Ever since entering Iraq, Al-Hakim has been blackmailing the CPA in Baghdad with his ‘major Shi’a following’. He entered Iraq escorted by ‘Jaysh Badir’ or ‘Badir’s Army’. This ‘army’ is composed of thousands of Iraqi extremists led by Iranian extremists and trained in Iran. All through the war, they were lurking on the border, waiting for a chance to slip inside. In Baghdad, and the south, they have been a source of terror and anxiety to Sunnis, Shi’a and Christians alike. They, and some of their followers, were responsible for a large portion of the looting and the burning (you’d think they were going to get reconstruction contracts…). They were also responsible for hundreds of religious and political abductions and assassinations.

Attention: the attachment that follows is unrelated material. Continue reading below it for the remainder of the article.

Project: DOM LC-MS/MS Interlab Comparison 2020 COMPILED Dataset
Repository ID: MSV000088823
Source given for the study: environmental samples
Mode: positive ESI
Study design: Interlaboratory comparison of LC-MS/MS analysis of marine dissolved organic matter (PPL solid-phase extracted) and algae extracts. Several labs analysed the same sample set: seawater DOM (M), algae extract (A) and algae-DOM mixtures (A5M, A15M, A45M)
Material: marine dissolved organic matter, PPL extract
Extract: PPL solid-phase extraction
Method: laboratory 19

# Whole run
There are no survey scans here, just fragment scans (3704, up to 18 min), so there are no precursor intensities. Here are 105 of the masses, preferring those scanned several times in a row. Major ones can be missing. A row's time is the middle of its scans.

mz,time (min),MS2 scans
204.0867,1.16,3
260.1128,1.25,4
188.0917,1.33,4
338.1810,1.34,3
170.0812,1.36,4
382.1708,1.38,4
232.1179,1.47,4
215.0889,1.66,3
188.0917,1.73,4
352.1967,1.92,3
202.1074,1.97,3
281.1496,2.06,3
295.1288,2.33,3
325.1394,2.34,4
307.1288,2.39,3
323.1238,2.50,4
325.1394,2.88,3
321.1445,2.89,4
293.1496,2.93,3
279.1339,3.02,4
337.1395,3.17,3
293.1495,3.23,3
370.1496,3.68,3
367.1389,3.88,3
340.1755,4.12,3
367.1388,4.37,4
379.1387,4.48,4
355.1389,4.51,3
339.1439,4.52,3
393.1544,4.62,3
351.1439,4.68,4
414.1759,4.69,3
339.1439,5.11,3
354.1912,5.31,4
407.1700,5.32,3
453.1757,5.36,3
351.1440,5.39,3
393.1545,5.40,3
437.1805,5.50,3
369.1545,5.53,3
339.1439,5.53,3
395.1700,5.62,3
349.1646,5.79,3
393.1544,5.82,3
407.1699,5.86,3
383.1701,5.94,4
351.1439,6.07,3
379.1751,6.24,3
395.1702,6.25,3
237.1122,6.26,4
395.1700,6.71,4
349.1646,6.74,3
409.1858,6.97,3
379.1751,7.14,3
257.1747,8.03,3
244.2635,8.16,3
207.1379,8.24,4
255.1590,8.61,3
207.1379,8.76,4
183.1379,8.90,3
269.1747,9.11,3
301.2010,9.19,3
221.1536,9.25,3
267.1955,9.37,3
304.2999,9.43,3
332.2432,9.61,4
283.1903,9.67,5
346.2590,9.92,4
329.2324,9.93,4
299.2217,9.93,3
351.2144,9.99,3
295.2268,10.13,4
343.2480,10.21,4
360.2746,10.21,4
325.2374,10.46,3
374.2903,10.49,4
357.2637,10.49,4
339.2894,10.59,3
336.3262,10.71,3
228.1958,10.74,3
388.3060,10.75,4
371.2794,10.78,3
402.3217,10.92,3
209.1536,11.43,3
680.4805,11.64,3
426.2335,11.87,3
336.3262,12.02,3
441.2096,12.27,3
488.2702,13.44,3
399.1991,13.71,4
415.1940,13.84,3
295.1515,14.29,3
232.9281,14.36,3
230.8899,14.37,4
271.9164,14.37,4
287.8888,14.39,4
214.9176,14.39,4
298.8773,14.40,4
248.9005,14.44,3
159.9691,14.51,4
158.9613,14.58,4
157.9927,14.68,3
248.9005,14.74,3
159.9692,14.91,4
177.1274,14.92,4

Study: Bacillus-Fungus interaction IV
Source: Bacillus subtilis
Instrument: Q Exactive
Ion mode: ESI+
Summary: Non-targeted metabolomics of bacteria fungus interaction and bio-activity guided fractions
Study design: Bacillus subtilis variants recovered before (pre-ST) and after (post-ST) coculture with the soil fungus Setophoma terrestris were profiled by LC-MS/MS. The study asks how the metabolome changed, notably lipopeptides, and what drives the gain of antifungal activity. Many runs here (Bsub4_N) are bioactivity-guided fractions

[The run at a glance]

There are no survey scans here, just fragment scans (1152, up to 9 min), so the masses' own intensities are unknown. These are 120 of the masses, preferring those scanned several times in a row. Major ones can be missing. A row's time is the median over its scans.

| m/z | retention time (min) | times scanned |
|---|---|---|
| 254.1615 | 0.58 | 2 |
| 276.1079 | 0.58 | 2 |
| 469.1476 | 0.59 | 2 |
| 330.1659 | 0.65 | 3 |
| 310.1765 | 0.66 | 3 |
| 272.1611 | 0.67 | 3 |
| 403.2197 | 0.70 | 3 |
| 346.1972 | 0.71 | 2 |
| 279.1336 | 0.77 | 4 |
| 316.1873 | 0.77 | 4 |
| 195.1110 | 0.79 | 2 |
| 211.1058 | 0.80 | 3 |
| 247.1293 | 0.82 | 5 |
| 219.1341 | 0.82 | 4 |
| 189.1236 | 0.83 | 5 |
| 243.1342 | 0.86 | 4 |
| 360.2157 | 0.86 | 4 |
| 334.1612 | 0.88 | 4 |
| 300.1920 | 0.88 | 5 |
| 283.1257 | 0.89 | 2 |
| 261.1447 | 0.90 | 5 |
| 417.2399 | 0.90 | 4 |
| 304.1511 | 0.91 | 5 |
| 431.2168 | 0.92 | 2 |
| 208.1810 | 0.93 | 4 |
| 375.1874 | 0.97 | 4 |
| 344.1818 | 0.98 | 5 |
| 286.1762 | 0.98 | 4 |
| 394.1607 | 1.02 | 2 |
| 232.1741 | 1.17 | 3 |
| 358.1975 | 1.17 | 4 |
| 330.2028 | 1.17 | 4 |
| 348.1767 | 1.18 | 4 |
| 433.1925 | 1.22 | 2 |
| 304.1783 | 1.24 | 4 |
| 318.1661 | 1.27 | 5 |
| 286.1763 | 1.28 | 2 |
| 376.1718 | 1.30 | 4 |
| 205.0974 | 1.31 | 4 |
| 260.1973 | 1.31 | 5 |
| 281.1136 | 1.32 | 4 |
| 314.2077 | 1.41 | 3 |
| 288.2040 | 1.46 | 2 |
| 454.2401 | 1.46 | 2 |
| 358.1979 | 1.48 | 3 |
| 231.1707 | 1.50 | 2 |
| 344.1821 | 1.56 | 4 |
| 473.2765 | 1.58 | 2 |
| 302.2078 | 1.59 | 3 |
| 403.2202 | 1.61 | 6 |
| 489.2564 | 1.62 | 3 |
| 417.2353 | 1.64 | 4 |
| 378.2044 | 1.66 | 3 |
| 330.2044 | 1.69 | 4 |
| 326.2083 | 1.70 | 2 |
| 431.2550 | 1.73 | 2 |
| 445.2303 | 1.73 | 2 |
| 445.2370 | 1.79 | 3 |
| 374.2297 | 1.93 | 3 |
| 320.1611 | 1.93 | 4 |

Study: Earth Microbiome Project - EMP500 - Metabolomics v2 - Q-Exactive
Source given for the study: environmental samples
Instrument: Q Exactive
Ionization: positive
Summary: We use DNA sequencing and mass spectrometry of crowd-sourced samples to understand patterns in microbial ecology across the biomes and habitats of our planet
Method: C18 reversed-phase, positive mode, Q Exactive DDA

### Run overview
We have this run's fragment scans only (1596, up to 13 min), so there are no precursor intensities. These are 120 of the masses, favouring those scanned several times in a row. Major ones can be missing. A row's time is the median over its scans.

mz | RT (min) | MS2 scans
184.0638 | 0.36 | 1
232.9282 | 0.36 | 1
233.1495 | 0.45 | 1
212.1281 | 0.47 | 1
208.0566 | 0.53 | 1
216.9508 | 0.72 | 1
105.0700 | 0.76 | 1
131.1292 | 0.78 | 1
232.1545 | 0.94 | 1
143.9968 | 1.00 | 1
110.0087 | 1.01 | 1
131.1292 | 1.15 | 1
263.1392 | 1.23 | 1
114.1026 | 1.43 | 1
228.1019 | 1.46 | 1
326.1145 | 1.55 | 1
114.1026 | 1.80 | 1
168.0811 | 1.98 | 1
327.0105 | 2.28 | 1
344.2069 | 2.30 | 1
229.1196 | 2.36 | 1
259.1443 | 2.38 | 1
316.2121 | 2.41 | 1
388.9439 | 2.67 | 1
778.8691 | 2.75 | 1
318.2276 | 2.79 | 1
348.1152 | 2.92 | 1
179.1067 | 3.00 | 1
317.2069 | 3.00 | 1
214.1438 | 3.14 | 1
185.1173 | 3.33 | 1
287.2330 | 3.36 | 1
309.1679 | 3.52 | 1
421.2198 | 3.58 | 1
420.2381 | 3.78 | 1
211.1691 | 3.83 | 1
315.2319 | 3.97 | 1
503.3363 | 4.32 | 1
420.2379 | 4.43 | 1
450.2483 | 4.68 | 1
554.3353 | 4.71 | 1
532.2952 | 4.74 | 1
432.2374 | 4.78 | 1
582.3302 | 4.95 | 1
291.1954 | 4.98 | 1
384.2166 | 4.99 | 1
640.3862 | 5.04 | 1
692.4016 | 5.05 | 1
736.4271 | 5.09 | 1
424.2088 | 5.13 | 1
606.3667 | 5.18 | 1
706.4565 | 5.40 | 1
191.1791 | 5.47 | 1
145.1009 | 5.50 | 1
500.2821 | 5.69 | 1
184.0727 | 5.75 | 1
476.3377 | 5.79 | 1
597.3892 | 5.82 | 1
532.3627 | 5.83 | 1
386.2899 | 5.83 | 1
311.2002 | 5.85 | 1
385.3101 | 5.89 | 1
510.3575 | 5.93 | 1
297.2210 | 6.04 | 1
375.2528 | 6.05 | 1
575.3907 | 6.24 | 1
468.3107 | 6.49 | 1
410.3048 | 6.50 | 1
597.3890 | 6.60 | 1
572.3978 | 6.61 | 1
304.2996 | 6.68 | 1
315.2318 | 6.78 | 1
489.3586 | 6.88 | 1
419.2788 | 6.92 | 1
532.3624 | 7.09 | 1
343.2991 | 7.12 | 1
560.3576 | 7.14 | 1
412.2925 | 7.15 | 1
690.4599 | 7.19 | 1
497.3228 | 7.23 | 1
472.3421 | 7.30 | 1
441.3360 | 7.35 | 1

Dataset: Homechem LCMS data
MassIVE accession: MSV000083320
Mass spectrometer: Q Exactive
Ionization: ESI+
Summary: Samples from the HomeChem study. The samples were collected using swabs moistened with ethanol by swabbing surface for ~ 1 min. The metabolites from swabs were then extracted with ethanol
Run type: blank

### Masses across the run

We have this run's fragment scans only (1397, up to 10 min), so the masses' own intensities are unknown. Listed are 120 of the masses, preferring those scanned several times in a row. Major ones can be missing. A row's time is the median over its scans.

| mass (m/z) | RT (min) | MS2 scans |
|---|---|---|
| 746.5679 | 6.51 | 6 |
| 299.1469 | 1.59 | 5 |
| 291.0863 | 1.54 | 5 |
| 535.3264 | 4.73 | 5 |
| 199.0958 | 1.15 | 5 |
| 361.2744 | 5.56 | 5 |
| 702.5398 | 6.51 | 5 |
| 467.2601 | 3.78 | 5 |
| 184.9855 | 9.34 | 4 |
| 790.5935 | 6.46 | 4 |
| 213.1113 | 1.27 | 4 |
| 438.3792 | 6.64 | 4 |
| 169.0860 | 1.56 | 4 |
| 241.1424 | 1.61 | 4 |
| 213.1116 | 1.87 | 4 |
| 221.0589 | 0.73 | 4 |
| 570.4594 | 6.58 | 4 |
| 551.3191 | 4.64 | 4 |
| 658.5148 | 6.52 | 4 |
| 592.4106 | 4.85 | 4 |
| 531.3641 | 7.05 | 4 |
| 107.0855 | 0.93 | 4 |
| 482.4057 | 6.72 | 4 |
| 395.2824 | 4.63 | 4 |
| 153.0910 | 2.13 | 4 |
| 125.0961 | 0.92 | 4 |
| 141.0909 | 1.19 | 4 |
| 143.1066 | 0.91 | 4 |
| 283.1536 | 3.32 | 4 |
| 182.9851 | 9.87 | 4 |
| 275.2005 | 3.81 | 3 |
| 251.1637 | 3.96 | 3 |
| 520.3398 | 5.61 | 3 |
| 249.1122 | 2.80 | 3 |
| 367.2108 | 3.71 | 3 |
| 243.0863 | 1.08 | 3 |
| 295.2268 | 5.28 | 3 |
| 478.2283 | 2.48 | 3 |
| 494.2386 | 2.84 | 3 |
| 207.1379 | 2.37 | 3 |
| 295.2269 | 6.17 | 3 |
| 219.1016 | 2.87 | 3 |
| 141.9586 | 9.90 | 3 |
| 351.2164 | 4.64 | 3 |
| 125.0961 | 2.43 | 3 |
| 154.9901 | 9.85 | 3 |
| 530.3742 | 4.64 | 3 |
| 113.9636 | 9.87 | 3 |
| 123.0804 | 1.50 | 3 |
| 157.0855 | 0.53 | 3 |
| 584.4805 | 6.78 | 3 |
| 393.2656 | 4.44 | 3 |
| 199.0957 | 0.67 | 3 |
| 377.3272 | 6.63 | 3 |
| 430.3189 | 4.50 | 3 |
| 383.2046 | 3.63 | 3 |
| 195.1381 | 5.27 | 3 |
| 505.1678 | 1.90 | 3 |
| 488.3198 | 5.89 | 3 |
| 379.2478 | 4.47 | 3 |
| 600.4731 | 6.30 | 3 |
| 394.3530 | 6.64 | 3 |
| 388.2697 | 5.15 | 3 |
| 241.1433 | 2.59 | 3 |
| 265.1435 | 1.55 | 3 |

The whole situation is alarming beyond any description I can give. Christians have become the victims of extremism also. Some of them are being threatened, others are being attacked. A few wannabe Mullahs came out with a ‘fatwa’, or decree, in June that declared all females should wear the hijab and if they didn’t, they could be subject to ‘punishment’. Another group claiming to be a part of the ‘Hawza Al Ilmia’ decreed that not a single girl over the age of 14 could remain unmarried- even if it meant that some members of the Hawza would have to have two, three or four wives. This decree included females of other religions. In the south, female UN and Red Cross aides received death threats if they didn’t wear the hijab. This isn’t done in the name of God- it’s done in the name of power. It tells people- the world- that “Look- we have power, we have influence.”